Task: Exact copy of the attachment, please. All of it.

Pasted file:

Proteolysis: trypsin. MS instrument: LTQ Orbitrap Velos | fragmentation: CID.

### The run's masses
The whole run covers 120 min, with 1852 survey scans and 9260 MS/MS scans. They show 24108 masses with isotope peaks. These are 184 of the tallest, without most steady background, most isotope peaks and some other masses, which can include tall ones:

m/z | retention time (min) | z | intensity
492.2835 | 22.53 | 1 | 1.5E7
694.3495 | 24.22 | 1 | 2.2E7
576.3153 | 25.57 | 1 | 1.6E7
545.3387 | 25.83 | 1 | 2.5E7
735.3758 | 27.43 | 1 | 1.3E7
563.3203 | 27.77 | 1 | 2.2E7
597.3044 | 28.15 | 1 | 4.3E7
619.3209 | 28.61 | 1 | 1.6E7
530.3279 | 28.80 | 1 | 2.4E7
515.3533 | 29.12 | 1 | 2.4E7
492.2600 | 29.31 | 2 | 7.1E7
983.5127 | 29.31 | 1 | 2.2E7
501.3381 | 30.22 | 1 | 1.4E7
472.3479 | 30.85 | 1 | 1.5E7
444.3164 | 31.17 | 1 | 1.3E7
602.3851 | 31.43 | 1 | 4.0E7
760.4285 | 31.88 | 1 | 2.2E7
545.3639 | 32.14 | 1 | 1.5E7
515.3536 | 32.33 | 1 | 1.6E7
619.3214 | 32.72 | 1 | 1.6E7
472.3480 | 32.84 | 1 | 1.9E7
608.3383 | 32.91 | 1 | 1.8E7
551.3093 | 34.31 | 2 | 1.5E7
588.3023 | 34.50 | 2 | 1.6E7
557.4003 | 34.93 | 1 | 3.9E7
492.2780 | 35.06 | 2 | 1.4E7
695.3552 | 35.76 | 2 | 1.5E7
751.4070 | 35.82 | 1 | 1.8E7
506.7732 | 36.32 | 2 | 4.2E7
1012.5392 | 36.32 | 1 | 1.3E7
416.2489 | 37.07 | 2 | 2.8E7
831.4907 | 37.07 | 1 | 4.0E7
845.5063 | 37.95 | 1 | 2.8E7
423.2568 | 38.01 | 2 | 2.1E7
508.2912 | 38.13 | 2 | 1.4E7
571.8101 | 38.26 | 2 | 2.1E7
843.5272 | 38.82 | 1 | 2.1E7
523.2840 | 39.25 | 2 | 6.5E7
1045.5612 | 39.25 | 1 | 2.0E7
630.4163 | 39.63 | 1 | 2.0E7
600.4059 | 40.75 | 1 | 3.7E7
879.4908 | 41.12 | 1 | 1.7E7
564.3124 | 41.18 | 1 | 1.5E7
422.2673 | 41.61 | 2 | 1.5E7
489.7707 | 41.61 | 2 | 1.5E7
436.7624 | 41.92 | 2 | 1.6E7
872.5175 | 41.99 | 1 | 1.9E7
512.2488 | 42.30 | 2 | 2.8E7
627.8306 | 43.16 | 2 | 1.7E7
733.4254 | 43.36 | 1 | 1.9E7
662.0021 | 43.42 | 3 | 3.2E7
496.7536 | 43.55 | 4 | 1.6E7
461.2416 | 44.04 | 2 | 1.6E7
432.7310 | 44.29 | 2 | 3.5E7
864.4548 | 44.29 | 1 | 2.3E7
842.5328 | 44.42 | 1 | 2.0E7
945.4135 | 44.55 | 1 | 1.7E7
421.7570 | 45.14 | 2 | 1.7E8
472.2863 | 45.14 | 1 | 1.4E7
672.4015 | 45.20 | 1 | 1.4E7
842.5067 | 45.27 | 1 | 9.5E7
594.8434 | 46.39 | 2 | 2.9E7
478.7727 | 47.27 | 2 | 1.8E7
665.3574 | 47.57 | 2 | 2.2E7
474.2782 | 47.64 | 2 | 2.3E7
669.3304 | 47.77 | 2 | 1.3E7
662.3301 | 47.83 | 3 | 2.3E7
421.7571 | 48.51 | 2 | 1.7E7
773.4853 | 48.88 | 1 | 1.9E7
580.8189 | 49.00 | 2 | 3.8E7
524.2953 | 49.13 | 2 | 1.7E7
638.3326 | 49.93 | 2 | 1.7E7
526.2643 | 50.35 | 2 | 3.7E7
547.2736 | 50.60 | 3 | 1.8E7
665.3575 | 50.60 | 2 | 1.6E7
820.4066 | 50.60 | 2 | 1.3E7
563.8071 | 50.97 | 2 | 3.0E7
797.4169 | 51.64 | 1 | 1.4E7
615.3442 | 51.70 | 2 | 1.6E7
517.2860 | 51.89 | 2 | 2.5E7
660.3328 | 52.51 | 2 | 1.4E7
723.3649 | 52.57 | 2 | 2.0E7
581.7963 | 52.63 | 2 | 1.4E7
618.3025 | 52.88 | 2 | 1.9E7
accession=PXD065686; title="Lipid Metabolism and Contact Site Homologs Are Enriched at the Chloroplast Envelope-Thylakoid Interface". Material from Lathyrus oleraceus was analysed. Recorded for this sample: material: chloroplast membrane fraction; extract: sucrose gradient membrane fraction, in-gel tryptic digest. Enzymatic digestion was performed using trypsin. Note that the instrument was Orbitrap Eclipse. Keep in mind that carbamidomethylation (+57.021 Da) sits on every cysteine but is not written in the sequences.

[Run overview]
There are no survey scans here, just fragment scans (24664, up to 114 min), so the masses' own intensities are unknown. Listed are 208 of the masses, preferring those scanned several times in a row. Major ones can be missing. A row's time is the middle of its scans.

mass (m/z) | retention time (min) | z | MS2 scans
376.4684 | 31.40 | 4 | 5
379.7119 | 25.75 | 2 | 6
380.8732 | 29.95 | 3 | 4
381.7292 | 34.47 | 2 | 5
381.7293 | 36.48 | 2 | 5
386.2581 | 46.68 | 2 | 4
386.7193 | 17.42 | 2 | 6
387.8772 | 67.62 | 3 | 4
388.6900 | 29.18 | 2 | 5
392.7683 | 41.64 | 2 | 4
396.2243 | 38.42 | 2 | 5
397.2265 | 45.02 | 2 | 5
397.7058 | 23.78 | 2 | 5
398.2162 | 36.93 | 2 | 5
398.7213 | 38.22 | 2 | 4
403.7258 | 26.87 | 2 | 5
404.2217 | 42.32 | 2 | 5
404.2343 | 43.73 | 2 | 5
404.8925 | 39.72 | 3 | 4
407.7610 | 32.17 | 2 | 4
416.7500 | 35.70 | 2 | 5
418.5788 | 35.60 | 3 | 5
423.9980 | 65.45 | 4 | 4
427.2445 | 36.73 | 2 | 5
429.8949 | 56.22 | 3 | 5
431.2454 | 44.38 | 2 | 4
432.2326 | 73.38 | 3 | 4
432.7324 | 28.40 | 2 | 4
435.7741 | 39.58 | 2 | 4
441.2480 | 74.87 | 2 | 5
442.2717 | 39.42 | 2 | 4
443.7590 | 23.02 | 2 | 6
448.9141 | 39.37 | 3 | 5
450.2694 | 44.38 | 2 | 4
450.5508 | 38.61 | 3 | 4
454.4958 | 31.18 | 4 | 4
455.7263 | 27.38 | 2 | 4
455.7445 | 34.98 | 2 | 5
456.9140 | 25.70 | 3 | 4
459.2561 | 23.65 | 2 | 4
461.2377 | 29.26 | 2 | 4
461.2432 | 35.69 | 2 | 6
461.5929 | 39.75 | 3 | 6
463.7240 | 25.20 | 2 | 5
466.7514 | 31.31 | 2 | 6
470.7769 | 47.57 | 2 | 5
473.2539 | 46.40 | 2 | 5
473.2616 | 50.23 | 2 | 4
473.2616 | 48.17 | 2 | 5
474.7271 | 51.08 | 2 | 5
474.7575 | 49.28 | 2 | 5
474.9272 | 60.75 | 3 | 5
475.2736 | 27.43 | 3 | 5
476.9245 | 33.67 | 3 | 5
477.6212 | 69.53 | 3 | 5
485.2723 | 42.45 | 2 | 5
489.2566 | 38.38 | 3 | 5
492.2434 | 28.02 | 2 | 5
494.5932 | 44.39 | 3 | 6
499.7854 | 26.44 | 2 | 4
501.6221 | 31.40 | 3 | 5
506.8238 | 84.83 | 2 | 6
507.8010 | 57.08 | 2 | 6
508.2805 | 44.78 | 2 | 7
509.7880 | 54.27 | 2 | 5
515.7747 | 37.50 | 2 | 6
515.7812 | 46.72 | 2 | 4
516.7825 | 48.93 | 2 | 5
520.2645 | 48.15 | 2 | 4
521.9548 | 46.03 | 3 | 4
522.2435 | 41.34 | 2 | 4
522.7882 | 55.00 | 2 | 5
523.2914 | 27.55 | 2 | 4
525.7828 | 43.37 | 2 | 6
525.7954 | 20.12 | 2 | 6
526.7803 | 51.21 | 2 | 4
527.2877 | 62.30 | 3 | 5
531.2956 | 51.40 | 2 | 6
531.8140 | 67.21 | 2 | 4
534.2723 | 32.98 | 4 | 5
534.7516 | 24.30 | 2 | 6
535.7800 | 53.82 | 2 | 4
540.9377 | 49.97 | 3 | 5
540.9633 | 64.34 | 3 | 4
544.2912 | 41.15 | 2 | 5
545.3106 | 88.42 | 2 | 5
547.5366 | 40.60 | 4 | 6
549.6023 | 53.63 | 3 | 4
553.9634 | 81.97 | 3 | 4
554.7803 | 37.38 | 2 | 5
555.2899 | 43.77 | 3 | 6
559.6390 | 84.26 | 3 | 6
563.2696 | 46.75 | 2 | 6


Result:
Proteolysis: trypsin. MS instrument: LTQ Orbitrap Velos | fragmentation: CID.

### The run's masses
The whole run covers 120 min, with 1852 survey scans and 9260 MS/MS scans. They show 24108 masses with isotope peaks. These are 184 of the tallest, without most steady background, most isotope peaks and some other masses, which can include tall ones:

m/z | retention time (min) | z | intensity
492.2835 | 22.53 | 1 | 1.5E7
694.3495 | 24.22 | 1 | 2.2E7
576.3153 | 25.57 | 1 | 1.6E7
545.3387 | 25.83 | 1 | 2.5E7
735.3758 | 27.43 | 1 | 1.3E7
563.3203 | 27.77 | 1 | 2.2E7
597.3044 | 28.15 | 1 | 4.3E7
619.3209 | 28.61 | 1 | 1.6E7
530.3279 | 28.80 | 1 | 2.4E7
515.3533 | 29.12 | 1 | 2.4E7
492.2600 | 29.31 | 2 | 7.1E7
983.5127 | 29.31 | 1 | 2.2E7
501.3381 | 30.22 | 1 | 1.4E7
472.3479 | 30.85 | 1 | 1.5E7
444.3164 | 31.17 | 1 | 1.3E7
602.3851 | 31.43 | 1 | 4.0E7
760.4285 | 31.88 | 1 | 2.2E7
545.3639 | 32.14 | 1 | 1.5E7
515.3536 | 32.33 | 1 | 1.6E7
619.3214 | 32.72 | 1 | 1.6E7
472.3480 | 32.84 | 1 | 1.9E7
608.3383 | 32.91 | 1 | 1.8E7
551.3093 | 34.31 | 2 | 1.5E7
588.3023 | 34.50 | 2 | 1.6E7
557.4003 | 34.93 | 1 | 3.9E7
492.2780 | 35.06 | 2 | 1.4E7
695.3552 | 35.76 | 2 | 1.5E7
751.4070 | 35.82 | 1 | 1.8E7
506.7732 | 36.32 | 2 | 4.2E7
1012.5392 | 36.32 | 1 | 1.3E7
416.2489 | 37.07 | 2 | 2.8E7
831.4907 | 37.07 | 1 | 4.0E7
845.5063 | 37.95 | 1 | 2.8E7
423.2568 | 38.01 | 2 | 2.1E7
508.2912 | 38.13 | 2 | 1.4E7
571.8101 | 38.26 | 2 | 2.1E7
843.5272 | 38.82 | 1 | 2.1E7
523.2840 | 39.25 | 2 | 6.5E7
1045.5612 | 39.25 | 1 | 2.0E7
630.4163 | 39.63 | 1 | 2.0E7
600.4059 | 40.75 | 1 | 3.7E7
879.4908 | 41.12 | 1 | 1.7E7
564.3124 | 41.18 | 1 | 1.5E7
422.2673 | 41.61 | 2 | 1.5E7
489.7707 | 41.61 | 2 | 1.5E7
436.7624 | 41.92 | 2 | 1.6E7
872.5175 | 41.99 | 1 | 1.9E7
512.2488 | 42.30 | 2 | 2.8E7
627.8306 | 43.16 | 2 | 1.7E7
733.4254 | 43.36 | 1 | 1.9E7
662.0021 | 43.42 | 3 | 3.2E7
496.7536 | 43.55 | 4 | 1.6E7
461.2416 | 44.04 | 2 | 1.6E7
432.7310 | 44.29 | 2 | 3.5E7
864.4548 | 44.29 | 1 | 2.3E7
842.5328 | 44.42 | 1 | 2.0E7
945.4135 | 44.55 | 1 | 1.7E7
421.7570 | 45.14 | 2 | 1.7E8
472.2863 | 45.14 | 1 | 1.4E7
672.4015 | 45.20 | 1 | 1.4E7
842.5067 | 45.27 | 1 | 9.5E7
594.8434 | 46.39 | 2 | 2.9E7
478.7727 | 47.27 | 2 | 1.8E7
665.3574 | 47.57 | 2 | 2.2E7
474.2782 | 47.64 | 2 | 2.3E7
669.3304 | 47.77 | 2 | 1.3E7
662.3301 | 47.83 | 3 | 2.3E7
421.7571 | 48.51 | 2 | 1.7E7
773.4853 | 48.88 | 1 | 1.9E7
580.8189 | 49.00 | 2 | 3.8E7
524.2953 | 49.13 | 2 | 1.7E7
638.3326 | 49.93 | 2 | 1.7E7
526.2643 | 50.35 | 2 | 3.7E7
547.2736 | 50.60 | 3 | 1.8E7
665.3575 | 50.60 | 2 | 1.6E7
820.4066 | 50.60 | 2 | 1.3E7
563.8071 | 50.97 | 2 | 3.0E7
797.4169 | 51.64 | 1 | 1.4E7
615.3442 | 51.70 | 2 | 1.6E7
517.2860 | 51.89 | 2 | 2.5E7
660.3328 | 52.51 | 2 | 1.4E7
723.3649 | 52.57 | 2 | 2.0E7
581.7963 | 52.63 | 2 | 1.4E7
618.3025 | 52.88 | 2 | 1.9E7
accession=PXD065686; title="Lipid Metabolism and Contact Site Homologs Are Enriched at the Chloroplast Envelope-Thylakoid Interface". Material from Lathyrus oleraceus was analysed. Recorded for this sample: material: chloroplast membrane fraction; extract: sucrose gradient membrane fraction, in-gel tryptic digest. Enzymatic digestion was performed using trypsin. Note that the instrument was Orbitrap Eclipse. Keep in mind that carbamidomethylation (+57.021 Da) sits on every cysteine but is not written in the sequences.

[Run overview]
There are no survey scans here, just fragment scans (24664, up to 114 min), so the masses' own intensities are unknown. Listed are 208 of the masses, preferring those scanned several times in a row. Major ones can be missing. A row's time is the middle of its scans.

mass (m/z) | retention time (min) | z | MS2 scans
376.4684 | 31.40 | 4 | 5
379.7119 | 25.75 | 2 | 6
380.8732 | 29.95 | 3 | 4
381.7292 | 34.47 | 2 | 5
381.7293 | 36.48 | 2 | 5
386.2581 | 46.68 | 2 | 4
386.7193 | 17.42 | 2 | 6
387.8772 | 67.62 | 3 | 4
388.6900 | 29.18 | 2 | 5
392.7683 | 41.64 | 2 | 4
396.2243 | 38.42 | 2 | 5
397.2265 | 45.02 | 2 | 5
397.7058 | 23.78 | 2 | 5
398.2162 | 36.93 | 2 | 5
398.7213 | 38.22 | 2 | 4
403.7258 | 26.87 | 2 | 5
404.2217 | 42.32 | 2 | 5
404.2343 | 43.73 | 2 | 5
404.8925 | 39.72 | 3 | 4
407.7610 | 32.17 | 2 | 4
416.7500 | 35.70 | 2 | 5
418.5788 | 35.60 | 3 | 5
423.9980 | 65.45 | 4 | 4
427.2445 | 36.73 | 2 | 5
429.8949 | 56.22 | 3 | 5
431.2454 | 44.38 | 2 | 4
432.2326 | 73.38 | 3 | 4
432.7324 | 28.40 | 2 | 4
435.7741 | 39.58 | 2 | 4
441.2480 | 74.87 | 2 | 5
442.2717 | 39.42 | 2 | 4
443.7590 | 23.02 | 2 | 6
448.9141 | 39.37 | 3 | 5
450.2694 | 44.38 | 2 | 4
450.5508 | 38.61 | 3 | 4
454.4958 | 31.18 | 4 | 4
455.7263 | 27.38 | 2 | 4
455.7445 | 34.98 | 2 | 5
456.9140 | 25.70 | 3 | 4
459.2561 | 23.65 | 2 | 4
461.2377 | 29.26 | 2 | 4
461.2432 | 35.69 | 2 | 6
461.5929 | 39.75 | 3 | 6
463.7240 | 25.20 | 2 | 5
466.7514 | 31.31 | 2 | 6
470.7769 | 47.57 | 2 | 5
473.2539 | 46.40 | 2 | 5
473.2616 | 50.23 | 2 | 4
473.2616 | 48.17 | 2 | 5
474.7271 | 51.08 | 2 | 5
474.7575 | 49.28 | 2 | 5
474.9272 | 60.75 | 3 | 5
475.2736 | 27.43 | 3 | 5
476.9245 | 33.67 | 3 | 5
477.6212 | 69.53 | 3 | 5
485.2723 | 42.45 | 2 | 5
489.2566 | 38.38 | 3 | 5
492.2434 | 28.02 | 2 | 5
494.5932 | 44.39 | 3 | 6
499.7854 | 26.44 | 2 | 4
501.6221 | 31.40 | 3 | 5
506.8238 | 84.83 | 2 | 6
507.8010 | 57.08 | 2 | 6
508.2805 | 44.78 | 2 | 7
509.7880 | 54.27 | 2 | 5
515.7747 | 37.50 | 2 | 6
515.7812 | 46.72 | 2 | 4
516.7825 | 48.93 | 2 | 5
520.2645 | 48.15 | 2 | 4
521.9548 | 46.03 | 3 | 4
522.2435 | 41.34 | 2 | 4
522.7882 | 55.00 | 2 | 5
523.2914 | 27.55 | 2 | 4
525.7828 | 43.37 | 2 | 6
525.7954 | 20.12 | 2 | 6
526.7803 | 51.21 | 2 | 4
527.2877 | 62.30 | 3 | 5
531.2956 | 51.40 | 2 | 6
531.8140 | 67.21 | 2 | 4
534.2723 | 32.98 | 4 | 5
534.7516 | 24.30 | 2 | 6
535.7800 | 53.82 | 2 | 4
540.9377 | 49.97 | 3 | 5
540.9633 | 64.34 | 3 | 4
544.2912 | 41.15 | 2 | 5
545.3106 | 88.42 | 2 | 5
547.5366 | 40.60 | 4 | 6
549.6023 | 53.63 | 3 | 4
553.9634 | 81.97 | 3 | 4
554.7803 | 37.38 | 2 | 5
555.2899 | 43.77 | 3 | 6
559.6390 | 84.26 | 3 | 6
563.2696 | 46.75 | 2 | 6